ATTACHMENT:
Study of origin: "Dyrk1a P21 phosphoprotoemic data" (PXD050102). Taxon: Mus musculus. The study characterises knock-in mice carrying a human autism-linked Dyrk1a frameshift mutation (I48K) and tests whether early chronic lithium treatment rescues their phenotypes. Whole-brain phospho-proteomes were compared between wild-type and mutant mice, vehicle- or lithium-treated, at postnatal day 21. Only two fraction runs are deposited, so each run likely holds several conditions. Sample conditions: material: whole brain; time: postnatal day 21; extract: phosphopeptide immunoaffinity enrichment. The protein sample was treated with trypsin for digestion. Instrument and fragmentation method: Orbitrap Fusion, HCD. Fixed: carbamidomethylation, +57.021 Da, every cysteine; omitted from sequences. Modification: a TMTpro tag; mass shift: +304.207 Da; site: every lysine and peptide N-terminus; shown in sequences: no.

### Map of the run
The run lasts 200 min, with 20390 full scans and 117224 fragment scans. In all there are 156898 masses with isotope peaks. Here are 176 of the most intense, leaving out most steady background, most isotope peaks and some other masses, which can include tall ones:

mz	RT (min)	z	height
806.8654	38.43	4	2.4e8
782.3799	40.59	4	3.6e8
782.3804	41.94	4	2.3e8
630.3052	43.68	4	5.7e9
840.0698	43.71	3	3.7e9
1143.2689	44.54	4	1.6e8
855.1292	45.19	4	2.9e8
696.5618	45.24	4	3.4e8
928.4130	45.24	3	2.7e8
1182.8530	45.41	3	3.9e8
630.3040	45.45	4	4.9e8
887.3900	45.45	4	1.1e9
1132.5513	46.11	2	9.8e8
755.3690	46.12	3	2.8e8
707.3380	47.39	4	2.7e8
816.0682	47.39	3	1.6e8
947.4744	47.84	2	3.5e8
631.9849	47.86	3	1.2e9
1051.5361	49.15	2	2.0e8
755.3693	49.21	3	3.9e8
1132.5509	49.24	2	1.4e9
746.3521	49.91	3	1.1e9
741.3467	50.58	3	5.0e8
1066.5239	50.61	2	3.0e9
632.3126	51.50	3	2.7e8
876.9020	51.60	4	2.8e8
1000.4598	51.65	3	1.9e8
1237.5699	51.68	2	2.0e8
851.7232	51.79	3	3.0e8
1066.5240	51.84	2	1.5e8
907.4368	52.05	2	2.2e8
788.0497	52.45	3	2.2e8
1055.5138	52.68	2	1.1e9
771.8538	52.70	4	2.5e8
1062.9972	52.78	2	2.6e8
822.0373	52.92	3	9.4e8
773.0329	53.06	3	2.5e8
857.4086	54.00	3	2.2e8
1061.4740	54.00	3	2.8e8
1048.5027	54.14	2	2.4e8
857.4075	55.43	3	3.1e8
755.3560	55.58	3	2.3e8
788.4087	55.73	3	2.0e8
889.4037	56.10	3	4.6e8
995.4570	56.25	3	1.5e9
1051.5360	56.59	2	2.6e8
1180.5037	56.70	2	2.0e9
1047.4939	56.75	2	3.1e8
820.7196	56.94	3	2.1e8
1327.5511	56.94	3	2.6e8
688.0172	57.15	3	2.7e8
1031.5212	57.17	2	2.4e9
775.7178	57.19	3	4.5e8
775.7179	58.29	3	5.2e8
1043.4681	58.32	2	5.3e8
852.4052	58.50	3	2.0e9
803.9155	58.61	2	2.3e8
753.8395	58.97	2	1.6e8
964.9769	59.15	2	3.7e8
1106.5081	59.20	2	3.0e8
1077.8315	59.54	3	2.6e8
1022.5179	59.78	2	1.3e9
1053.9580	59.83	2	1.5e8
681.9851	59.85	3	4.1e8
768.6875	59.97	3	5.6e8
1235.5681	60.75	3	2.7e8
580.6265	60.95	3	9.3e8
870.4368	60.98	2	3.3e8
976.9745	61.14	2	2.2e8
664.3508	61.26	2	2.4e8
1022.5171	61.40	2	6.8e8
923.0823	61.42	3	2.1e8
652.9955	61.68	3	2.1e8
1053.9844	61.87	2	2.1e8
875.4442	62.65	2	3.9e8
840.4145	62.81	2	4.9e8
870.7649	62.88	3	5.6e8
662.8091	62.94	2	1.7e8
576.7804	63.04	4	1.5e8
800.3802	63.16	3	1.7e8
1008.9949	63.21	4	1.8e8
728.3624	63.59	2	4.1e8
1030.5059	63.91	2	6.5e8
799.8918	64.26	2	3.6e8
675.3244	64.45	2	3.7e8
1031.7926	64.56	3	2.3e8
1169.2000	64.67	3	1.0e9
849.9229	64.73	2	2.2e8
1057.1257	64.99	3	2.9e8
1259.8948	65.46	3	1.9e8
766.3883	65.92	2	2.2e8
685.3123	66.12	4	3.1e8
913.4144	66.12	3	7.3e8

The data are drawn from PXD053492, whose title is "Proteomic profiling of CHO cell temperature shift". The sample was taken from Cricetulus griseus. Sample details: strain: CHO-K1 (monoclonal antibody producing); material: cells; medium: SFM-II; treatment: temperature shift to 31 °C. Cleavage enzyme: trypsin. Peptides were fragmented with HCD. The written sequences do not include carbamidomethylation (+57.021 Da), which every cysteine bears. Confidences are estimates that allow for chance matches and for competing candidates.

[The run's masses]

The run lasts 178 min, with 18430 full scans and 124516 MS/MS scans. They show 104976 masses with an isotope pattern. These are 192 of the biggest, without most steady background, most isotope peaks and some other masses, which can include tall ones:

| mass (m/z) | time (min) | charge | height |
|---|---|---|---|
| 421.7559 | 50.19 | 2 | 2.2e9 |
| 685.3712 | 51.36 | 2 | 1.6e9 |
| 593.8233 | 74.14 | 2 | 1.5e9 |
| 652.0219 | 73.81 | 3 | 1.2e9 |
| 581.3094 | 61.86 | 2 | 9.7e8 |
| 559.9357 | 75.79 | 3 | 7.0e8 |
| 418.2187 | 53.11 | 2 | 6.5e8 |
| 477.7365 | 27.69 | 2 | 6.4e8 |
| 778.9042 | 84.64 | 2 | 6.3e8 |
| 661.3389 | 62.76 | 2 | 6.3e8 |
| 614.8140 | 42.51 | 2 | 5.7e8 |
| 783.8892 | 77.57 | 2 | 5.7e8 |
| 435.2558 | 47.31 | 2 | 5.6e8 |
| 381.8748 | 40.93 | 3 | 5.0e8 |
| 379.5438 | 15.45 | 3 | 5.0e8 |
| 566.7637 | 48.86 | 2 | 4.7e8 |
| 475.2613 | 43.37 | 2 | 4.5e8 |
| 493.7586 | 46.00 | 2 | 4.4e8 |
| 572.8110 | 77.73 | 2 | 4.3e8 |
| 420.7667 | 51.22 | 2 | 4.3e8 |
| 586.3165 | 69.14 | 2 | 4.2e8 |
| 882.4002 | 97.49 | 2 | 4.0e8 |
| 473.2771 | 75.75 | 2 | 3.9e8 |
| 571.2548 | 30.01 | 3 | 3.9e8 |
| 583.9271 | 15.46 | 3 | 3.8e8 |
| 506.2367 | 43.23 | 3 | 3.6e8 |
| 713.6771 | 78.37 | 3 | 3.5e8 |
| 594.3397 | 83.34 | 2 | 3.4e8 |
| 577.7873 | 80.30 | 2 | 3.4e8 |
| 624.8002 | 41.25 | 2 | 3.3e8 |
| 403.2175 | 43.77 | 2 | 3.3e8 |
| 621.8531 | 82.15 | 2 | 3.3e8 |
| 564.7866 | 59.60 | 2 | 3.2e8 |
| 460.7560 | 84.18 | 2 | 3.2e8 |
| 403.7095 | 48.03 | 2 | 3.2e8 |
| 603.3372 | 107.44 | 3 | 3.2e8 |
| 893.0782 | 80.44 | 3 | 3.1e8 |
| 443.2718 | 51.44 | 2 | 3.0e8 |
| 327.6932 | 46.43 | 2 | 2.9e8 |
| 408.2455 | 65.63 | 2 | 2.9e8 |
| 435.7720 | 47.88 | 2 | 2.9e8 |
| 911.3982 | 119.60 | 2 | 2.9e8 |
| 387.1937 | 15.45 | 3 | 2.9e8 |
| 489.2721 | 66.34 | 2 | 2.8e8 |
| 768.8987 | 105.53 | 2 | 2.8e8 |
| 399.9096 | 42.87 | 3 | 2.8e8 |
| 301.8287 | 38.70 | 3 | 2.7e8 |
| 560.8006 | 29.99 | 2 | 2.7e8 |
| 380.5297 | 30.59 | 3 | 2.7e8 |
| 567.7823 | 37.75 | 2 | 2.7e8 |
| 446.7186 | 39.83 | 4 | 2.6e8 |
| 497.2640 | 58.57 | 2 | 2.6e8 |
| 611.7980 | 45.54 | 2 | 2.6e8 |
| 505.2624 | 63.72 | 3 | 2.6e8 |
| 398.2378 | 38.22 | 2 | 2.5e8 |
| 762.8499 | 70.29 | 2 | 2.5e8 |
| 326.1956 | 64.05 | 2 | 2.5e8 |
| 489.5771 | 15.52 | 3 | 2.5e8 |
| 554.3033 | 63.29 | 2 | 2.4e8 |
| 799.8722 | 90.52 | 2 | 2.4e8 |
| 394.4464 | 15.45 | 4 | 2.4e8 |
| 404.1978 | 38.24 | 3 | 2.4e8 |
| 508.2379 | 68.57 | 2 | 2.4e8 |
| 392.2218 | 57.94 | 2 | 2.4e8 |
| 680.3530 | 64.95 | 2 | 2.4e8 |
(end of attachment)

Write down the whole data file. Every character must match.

Study of origin: "Dyrk1a P21 phosphoprotoemic data" (PXD050102). Taxon: Mus musculus. The study characterises knock-in mice carrying a human autism-linked Dyrk1a frameshift mutation (I48K) and tests whether early chronic lithium treatment rescues their phenotypes. Whole-brain phospho-proteomes were compared between wild-type and mutant mice, vehicle- or lithium-treated, at postnatal day 21. Only two fraction runs are deposited, so each run likely holds several conditions. Sample conditions: material: whole brain; time: postnatal day 21; extract: phosphopeptide immunoaffinity enrichment. The protein sample was treated with trypsin for digestion. Instrument and fragmentation method: Orbitrap Fusion, HCD. Fixed: carbamidomethylation, +57.021 Da, every cysteine; omitted from sequences. Modification: a TMTpro tag; mass shift: +304.207 Da; site: every lysine and peptide N-terminus; shown in sequences: no.

### Map of the run
The run lasts 200 min, with 20390 full scans and 117224 fragment scans. In all there are 156898 masses with isotope peaks. Here are 176 of the most intense, leaving out most steady background, most isotope peaks and some other masses, which can include tall ones:

mz	RT (min)	z	height
806.8654	38.43	4	2.4e8
782.3799	40.59	4	3.6e8
782.3804	41.94	4	2.3e8
630.3052	43.68	4	5.7e9
840.0698	43.71	3	3.7e9
1143.2689	44.54	4	1.6e8
855.1292	45.19	4	2.9e8
696.5618	45.24	4	3.4e8
928.4130	45.24	3	2.7e8
1182.8530	45.41	3	3.9e8
630.3040	45.45	4	4.9e8
887.3900	45.45	4	1.1e9
1132.5513	46.11	2	9.8e8
755.3690	46.12	3	2.8e8
707.3380	47.39	4	2.7e8
816.0682	47.39	3	1.6e8
947.4744	47.84	2	3.5e8
631.9849	47.86	3	1.2e9
1051.5361	49.15	2	2.0e8
755.3693	49.21	3	3.9e8
1132.5509	49.24	2	1.4e9
746.3521	49.91	3	1.1e9
741.3467	50.58	3	5.0e8
1066.5239	50.61	2	3.0e9
632.3126	51.50	3	2.7e8
876.9020	51.60	4	2.8e8
1000.4598	51.65	3	1.9e8
1237.5699	51.68	2	2.0e8
851.7232	51.79	3	3.0e8
1066.5240	51.84	2	1.5e8
907.4368	52.05	2	2.2e8
788.0497	52.45	3	2.2e8
1055.5138	52.68	2	1.1e9
771.8538	52.70	4	2.5e8
1062.9972	52.78	2	2.6e8
822.0373	52.92	3	9.4e8
773.0329	53.06	3	2.5e8
857.4086	54.00	3	2.2e8
1061.4740	54.00	3	2.8e8
1048.5027	54.14	2	2.4e8
857.4075	55.43	3	3.1e8
755.3560	55.58	3	2.3e8
788.4087	55.73	3	2.0e8
889.4037	56.10	3	4.6e8
995.4570	56.25	3	1.5e9
1051.5360	56.59	2	2.6e8
1180.5037	56.70	2	2.0e9
1047.4939	56.75	2	3.1e8
820.7196	56.94	3	2.1e8
1327.5511	56.94	3	2.6e8
688.0172	57.15	3	2.7e8
1031.5212	57.17	2	2.4e9
775.7178	57.19	3	4.5e8
775.7179	58.29	3	5.2e8
1043.4681	58.32	2	5.3e8
852.4052	58.50	3	2.0e9
803.9155	58.61	2	2.3e8
753.8395	58.97	2	1.6e8
964.9769	59.15	2	3.7e8
1106.5081	59.20	2	3.0e8
1077.8315	59.54	3	2.6e8
1022.5179	59.78	2	1.3e9
1053.9580	59.83	2	1.5e8
681.9851	59.85	3	4.1e8
768.6875	59.97	3	5.6e8
1235.5681	60.75	3	2.7e8
580.6265	60.95	3	9.3e8
870.4368	60.98	2	3.3e8
976.9745	61.14	2	2.2e8
664.3508	61.26	2	2.4e8
1022.5171	61.40	2	6.8e8
923.0823	61.42	3	2.1e8
652.9955	61.68	3	2.1e8
1053.9844	61.87	2	2.1e8
875.4442	62.65	2	3.9e8
840.4145	62.81	2	4.9e8
870.7649	62.88	3	5.6e8
662.8091	62.94	2	1.7e8
576.7804	63.04	4	1.5e8
800.3802	63.16	3	1.7e8
1008.9949	63.21	4	1.8e8
728.3624	63.59	2	4.1e8
1030.5059	63.91	2	6.5e8
799.8918	64.26	2	3.6e8
675.3244	64.45	2	3.7e8
1031.7926	64.56	3	2.3e8
1169.2000	64.67	3	1.0e9
849.9229	64.73	2	2.2e8
1057.1257	64.99	3	2.9e8
1259.8948	65.46	3	1.9e8
766.3883	65.92	2	2.2e8
685.3123	66.12	4	3.1e8
913.4144	66.12	3	7.3e8

The data are drawn from PXD053492, whose title is "Proteomic profiling of CHO cell temperature shift". The sample was taken from Cricetulus griseus. Sample details: strain: CHO-K1 (monoclonal antibody producing); material: cells; medium: SFM-II; treatment: temperature shift to 31 °C. Cleavage enzyme: trypsin. Peptides were fragmented with HCD. The written sequences do not include carbamidomethylation (+57.021 Da), which every cysteine bears. Confidences are estimates that allow for chance matches and for competing candidates.

[The run's masses]

The run lasts 178 min, with 18430 full scans and 124516 MS/MS scans. They show 104976 masses with an isotope pattern. These are 192 of the biggest, without most steady background, most isotope peaks and some other masses, which can include tall ones:

| mass (m/z) | time (min) | charge | height |
|---|---|---|---|
| 421.7559 | 50.19 | 2 | 2.2e9 |
| 685.3712 | 51.36 | 2 | 1.6e9 |
| 593.8233 | 74.14 | 2 | 1.5e9 |
| 652.0219 | 73.81 | 3 | 1.2e9 |
| 581.3094 | 61.86 | 2 | 9.7e8 |
| 559.9357 | 75.79 | 3 | 7.0e8 |
| 418.2187 | 53.11 | 2 | 6.5e8 |
| 477.7365 | 27.69 | 2 | 6.4e8 |
| 778.9042 | 84.64 | 2 | 6.3e8 |
| 661.3389 | 62.76 | 2 | 6.3e8 |
| 614.8140 | 42.51 | 2 | 5.7e8 |
| 783.8892 | 77.57 | 2 | 5.7e8 |
| 435.2558 | 47.31 | 2 | 5.6e8 |
| 381.8748 | 40.93 | 3 | 5.0e8 |
| 379.5438 | 15.45 | 3 | 5.0e8 |
| 566.7637 | 48.86 | 2 | 4.7e8 |
| 475.2613 | 43.37 | 2 | 4.5e8 |
| 493.7586 | 46.00 | 2 | 4.4e8 |
| 572.8110 | 77.73 | 2 | 4.3e8 |
| 420.7667 | 51.22 | 2 | 4.3e8 |
| 586.3165 | 69.14 | 2 | 4.2e8 |
| 882.4002 | 97.49 | 2 | 4.0e8 |
| 473.2771 | 75.75 | 2 | 3.9e8 |
| 571.2548 | 30.01 | 3 | 3.9e8 |
| 583.9271 | 15.46 | 3 | 3.8e8 |
| 506.2367 | 43.23 | 3 | 3.6e8 |
| 713.6771 | 78.37 | 3 | 3.5e8 |
| 594.3397 | 83.34 | 2 | 3.4e8 |
| 577.7873 | 80.30 | 2 | 3.4e8 |
| 624.8002 | 41.25 | 2 | 3.3e8 |
| 403.2175 | 43.77 | 2 | 3.3e8 |
| 621.8531 | 82.15 | 2 | 3.3e8 |
| 564.7866 | 59.60 | 2 | 3.2e8 |
| 460.7560 | 84.18 | 2 | 3.2e8 |
| 403.7095 | 48.03 | 2 | 3.2e8 |
| 603.3372 | 107.44 | 3 | 3.2e8 |
| 893.0782 | 80.44 | 3 | 3.1e8 |
| 443.2718 | 51.44 | 2 | 3.0e8 |
| 327.6932 | 46.43 | 2 | 2.9e8 |
| 408.2455 | 65.63 | 2 | 2.9e8 |
| 435.7720 | 47.88 | 2 | 2.9e8 |
| 911.3982 | 119.60 | 2 | 2.9e8 |
| 387.1937 | 15.45 | 3 | 2.9e8 |
| 489.2721 | 66.34 | 2 | 2.8e8 |
| 768.8987 | 105.53 | 2 | 2.8e8 |
| 399.9096 | 42.87 | 3 | 2.8e8 |
| 301.8287 | 38.70 | 3 | 2.7e8 |
| 560.8006 | 29.99 | 2 | 2.7e8 |
| 380.5297 | 30.59 | 3 | 2.7e8 |
| 567.7823 | 37.75 | 2 | 2.7e8 |
| 446.7186 | 39.83 | 4 | 2.6e8 |
| 497.2640 | 58.57 | 2 | 2.6e8 |
| 611.7980 | 45.54 | 2 | 2.6e8 |
| 505.2624 | 63.72 | 3 | 2.6e8 |
| 398.2378 | 38.22 | 2 | 2.5e8 |
| 762.8499 | 70.29 | 2 | 2.5e8 |
| 326.1956 | 64.05 | 2 | 2.5e8 |
| 489.5771 | 15.52 | 3 | 2.5e8 |
| 554.3033 | 63.29 | 2 | 2.4e8 |
| 799.8722 | 90.52 | 2 | 2.4e8 |
| 394.4464 | 15.45 | 4 | 2.4e8 |
| 404.1978 | 38.24 | 3 | 2.4e8 |
| 508.2379 | 68.57 | 2 | 2.4e8 |
| 392.2218 | 57.94 | 2 | 2.4e8 |
| 680.3530 | 64.95 | 2 | 2.4e8 |